Caption: Chris Gaunt, Chairman of BCCT, at the Istanbul Stock Exchange

Life in Istanbul: passion for people

Istanbul is a simply wonderful city, rich in culture, history and with a passion for people and business.

In 2016 I’m spending a year in Istanbul – on and off – enjoying Turkish culture and food, and providing some part-time consultancy help with the English language to local business executives and managers. I took my first faltering steps as an exporter after participating in two UK Trade & Industry trade missions in the Februarys of 2014 and 2015.

Istanbul is a simply wonderful city, rich in culture, history and with a passion for people and business. Turkey is also a young (average age 30) and vibrant country. English people ask me, ‘Do you feel safe in Turkey?’ Well, I certainly did before this month’s terrorist suicide bomb attack near the Blue Mosque which killed 12 people, mainly German tourists. And I feel safer than if I was commuting daily to London or Paris. I just take care to avoid tourist destinations, like the Haghia Sofia (pictured), groups of sightseers, the American Embassy, police stations, and some demonstration hotspots (like Taksim Square during public holidays).

An article on the weekend of 16-17 January by Simon Calder, the Independent’s travel editor, reassured me. He wrote, in answer to a letter from a reader fearful for her family if they holiday in Turkey this year, that “the overwhelming odds” were in favour of safety. He went on to add a three-point a risk-management plan. This involved taking care of rip tides, watching out for traffic when crossing the road, and wearing a hat and taking care with the sea, the cars, and the sun. Of course, we are all being vigilant, avoiding tourist groups in major sightseeing areas (as I do).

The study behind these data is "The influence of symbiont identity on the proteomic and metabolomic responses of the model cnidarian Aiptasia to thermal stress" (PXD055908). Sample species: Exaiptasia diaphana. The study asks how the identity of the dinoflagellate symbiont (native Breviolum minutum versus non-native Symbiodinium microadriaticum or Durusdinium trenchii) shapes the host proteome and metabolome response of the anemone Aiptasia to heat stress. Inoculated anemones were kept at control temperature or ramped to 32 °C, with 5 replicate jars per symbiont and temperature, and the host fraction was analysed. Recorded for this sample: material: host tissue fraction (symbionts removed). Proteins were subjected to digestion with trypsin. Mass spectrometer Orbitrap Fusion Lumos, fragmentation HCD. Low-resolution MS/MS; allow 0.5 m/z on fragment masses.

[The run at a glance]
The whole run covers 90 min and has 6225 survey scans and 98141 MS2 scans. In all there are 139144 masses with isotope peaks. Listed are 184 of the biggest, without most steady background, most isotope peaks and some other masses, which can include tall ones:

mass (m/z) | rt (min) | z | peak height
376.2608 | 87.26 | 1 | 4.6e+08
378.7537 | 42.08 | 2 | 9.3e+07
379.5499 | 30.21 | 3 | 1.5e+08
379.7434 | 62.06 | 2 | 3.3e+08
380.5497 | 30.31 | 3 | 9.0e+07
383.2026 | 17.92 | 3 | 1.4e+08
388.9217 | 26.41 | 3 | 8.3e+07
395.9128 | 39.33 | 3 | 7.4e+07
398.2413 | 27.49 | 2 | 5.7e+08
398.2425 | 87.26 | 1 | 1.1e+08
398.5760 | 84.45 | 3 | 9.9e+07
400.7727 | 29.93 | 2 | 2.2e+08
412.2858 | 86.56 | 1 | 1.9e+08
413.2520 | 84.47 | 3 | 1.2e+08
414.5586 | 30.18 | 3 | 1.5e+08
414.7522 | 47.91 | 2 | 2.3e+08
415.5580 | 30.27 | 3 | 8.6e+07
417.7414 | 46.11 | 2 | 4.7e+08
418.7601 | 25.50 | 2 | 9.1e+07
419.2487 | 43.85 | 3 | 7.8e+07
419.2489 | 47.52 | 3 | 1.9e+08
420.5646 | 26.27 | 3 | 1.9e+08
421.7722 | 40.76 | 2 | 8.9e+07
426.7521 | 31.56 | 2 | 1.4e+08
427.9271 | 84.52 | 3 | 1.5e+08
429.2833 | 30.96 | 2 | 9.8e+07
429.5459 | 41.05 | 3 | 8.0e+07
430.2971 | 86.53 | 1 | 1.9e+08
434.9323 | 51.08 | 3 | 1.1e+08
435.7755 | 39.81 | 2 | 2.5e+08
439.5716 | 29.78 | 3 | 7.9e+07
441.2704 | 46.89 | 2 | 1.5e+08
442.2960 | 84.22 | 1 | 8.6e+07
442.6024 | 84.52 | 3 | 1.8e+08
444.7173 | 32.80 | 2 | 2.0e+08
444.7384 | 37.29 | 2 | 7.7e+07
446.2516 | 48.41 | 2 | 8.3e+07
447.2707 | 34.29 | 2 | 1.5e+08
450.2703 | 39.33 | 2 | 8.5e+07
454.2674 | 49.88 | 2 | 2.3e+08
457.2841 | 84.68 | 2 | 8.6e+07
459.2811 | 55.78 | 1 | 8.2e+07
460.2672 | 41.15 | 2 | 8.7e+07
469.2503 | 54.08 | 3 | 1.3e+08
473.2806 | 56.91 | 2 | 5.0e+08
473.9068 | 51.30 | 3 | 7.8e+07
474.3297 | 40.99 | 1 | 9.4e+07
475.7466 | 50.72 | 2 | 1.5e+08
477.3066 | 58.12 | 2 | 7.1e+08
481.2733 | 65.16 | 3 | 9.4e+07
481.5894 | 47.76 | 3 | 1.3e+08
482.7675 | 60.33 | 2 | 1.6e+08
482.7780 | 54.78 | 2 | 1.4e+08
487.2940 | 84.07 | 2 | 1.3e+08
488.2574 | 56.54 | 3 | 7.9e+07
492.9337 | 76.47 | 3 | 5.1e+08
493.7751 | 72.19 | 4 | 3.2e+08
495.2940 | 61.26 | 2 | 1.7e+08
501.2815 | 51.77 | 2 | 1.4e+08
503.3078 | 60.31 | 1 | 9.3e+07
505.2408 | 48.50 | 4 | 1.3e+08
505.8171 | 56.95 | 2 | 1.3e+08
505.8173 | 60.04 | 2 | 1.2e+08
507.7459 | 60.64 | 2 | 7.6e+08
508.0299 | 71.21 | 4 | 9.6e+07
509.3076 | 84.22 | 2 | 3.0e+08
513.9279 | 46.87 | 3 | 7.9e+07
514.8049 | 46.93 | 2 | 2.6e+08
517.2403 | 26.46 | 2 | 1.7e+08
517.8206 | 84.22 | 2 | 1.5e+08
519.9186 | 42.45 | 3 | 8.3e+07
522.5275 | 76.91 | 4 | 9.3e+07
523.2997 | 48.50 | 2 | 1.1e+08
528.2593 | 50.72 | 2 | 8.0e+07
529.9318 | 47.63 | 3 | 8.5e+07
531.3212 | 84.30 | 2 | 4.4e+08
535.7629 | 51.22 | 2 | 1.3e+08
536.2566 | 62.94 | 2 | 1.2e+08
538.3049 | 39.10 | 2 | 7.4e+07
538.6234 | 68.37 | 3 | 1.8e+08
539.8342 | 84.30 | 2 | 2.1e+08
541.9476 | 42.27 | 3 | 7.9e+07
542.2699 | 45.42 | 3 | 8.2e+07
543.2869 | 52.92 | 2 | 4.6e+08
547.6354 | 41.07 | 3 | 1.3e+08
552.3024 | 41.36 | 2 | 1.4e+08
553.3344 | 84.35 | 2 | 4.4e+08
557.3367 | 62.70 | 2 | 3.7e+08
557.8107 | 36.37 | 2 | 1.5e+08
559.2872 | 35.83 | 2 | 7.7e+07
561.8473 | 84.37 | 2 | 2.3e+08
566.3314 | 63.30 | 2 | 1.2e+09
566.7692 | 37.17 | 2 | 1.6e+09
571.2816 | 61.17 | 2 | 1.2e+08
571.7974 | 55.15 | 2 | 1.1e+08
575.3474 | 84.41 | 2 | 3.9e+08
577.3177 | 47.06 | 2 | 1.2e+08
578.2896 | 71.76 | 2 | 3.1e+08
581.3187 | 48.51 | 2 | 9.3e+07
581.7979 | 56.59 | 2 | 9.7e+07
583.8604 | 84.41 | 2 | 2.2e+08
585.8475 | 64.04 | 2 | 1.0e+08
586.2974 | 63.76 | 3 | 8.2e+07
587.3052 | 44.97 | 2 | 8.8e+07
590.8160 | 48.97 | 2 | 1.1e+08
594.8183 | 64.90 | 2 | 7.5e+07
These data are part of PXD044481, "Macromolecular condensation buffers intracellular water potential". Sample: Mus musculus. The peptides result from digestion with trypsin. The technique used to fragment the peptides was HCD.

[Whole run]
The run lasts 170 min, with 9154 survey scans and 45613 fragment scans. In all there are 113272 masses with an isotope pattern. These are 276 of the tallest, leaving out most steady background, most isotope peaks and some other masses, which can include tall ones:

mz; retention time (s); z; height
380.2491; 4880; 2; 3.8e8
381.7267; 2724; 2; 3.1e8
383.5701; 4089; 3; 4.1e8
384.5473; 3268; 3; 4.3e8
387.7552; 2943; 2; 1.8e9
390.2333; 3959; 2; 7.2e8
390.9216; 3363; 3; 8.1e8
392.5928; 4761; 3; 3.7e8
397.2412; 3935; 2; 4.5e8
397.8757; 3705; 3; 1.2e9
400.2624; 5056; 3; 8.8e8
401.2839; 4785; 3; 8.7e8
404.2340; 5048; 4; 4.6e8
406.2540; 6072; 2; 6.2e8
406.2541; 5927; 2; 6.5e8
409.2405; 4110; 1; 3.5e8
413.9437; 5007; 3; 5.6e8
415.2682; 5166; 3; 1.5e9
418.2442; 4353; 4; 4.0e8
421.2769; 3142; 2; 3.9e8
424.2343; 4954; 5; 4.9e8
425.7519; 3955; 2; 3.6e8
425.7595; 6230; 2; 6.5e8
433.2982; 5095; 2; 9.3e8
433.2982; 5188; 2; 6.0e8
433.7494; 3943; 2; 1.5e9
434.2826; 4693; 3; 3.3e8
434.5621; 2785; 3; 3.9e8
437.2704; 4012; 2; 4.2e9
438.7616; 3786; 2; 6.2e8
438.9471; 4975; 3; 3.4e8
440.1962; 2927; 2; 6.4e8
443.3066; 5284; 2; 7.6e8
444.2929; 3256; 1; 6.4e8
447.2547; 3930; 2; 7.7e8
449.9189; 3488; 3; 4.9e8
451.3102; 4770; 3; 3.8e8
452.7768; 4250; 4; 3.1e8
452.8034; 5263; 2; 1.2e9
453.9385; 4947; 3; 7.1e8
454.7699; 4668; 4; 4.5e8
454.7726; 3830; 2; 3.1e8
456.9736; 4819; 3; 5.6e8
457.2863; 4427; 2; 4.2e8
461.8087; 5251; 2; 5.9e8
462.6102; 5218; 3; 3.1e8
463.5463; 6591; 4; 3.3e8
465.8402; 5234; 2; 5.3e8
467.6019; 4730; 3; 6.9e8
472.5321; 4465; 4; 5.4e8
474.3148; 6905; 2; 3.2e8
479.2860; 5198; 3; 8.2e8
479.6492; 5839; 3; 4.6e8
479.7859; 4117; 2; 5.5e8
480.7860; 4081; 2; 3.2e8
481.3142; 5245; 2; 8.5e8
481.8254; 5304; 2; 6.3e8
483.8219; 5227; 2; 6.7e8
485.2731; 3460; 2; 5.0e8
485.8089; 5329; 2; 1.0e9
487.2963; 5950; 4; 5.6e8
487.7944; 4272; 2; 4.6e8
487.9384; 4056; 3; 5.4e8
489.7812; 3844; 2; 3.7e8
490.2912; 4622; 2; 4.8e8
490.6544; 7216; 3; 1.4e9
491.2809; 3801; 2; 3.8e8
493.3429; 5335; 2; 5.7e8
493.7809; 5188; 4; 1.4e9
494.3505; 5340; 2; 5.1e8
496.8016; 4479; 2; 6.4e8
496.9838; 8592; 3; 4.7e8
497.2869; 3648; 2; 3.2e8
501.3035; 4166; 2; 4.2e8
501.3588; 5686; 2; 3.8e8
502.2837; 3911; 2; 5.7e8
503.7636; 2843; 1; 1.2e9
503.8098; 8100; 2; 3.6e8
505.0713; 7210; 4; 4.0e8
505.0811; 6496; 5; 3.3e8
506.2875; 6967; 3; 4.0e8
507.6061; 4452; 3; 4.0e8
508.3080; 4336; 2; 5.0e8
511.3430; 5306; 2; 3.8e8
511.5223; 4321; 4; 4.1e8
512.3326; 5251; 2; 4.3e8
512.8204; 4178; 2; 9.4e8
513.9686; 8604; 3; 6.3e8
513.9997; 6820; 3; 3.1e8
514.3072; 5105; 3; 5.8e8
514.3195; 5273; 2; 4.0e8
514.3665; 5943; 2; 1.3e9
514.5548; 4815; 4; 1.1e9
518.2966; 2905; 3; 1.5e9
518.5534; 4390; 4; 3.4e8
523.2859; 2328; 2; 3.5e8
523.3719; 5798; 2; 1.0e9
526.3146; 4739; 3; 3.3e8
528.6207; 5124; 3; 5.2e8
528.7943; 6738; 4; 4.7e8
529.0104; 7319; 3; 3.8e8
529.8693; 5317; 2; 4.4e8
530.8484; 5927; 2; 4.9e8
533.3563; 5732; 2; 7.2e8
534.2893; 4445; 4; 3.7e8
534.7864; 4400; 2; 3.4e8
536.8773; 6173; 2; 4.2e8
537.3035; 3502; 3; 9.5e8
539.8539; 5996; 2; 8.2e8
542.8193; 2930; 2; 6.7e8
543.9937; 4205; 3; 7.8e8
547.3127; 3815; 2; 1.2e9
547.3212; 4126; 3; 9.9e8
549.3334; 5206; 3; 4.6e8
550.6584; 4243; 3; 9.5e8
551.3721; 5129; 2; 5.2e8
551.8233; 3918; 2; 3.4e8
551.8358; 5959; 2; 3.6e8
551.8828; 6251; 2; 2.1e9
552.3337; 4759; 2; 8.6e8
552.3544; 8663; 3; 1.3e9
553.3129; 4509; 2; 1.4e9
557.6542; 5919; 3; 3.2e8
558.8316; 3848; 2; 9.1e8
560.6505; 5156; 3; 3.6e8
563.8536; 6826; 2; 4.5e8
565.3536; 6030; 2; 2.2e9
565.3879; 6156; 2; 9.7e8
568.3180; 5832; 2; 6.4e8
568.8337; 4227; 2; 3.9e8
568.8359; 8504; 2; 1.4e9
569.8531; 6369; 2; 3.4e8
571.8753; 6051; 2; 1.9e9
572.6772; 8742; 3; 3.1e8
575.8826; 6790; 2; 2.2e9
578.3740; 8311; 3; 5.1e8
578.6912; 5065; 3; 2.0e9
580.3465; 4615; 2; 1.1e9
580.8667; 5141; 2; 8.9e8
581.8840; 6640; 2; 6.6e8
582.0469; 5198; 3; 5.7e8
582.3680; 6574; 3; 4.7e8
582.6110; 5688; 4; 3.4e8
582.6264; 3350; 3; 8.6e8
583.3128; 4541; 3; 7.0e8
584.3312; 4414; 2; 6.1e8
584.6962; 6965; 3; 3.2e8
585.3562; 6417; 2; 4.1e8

The route to exporting

I must break off to listen to a webinar from the UKTI about planning an online business strategy. They follow that up shortly with another webinar on social media. I have to say that UKTI have provided huge support and help in my exporting efforts.

Exporting is for companies of all shapes and sizes, not just multi-nationals. In Britain it is not generally appreciated how much the commercial world respects brand UK, especially in design, architecture, project management, consultancy, creativity, culture, and much more. The world is indeed your oyster – or, in my case, my Istanbulkart (the local equivalent of an Oyster card).

English business must help students with literacy and numeracy skills

It is time for UK business to get more involved with the education process

Students with other languages often take more trouble to learn to speak and write good English than native English speakers. This has been rammed home to me by the recently published study on international literacy and numeracy by the OECD (Organisation for Economic Cooperation and Development).

Scorn and humiliation have been heaped on the literacy and numeracy skills of adults in England and Northern Ireland. In this study of more than 150,000 people aged 16 to 65 in 24 countries, the UK (excluding Scotland and Wales) has scored poorly – 13th in literacy and 16th for numeracy.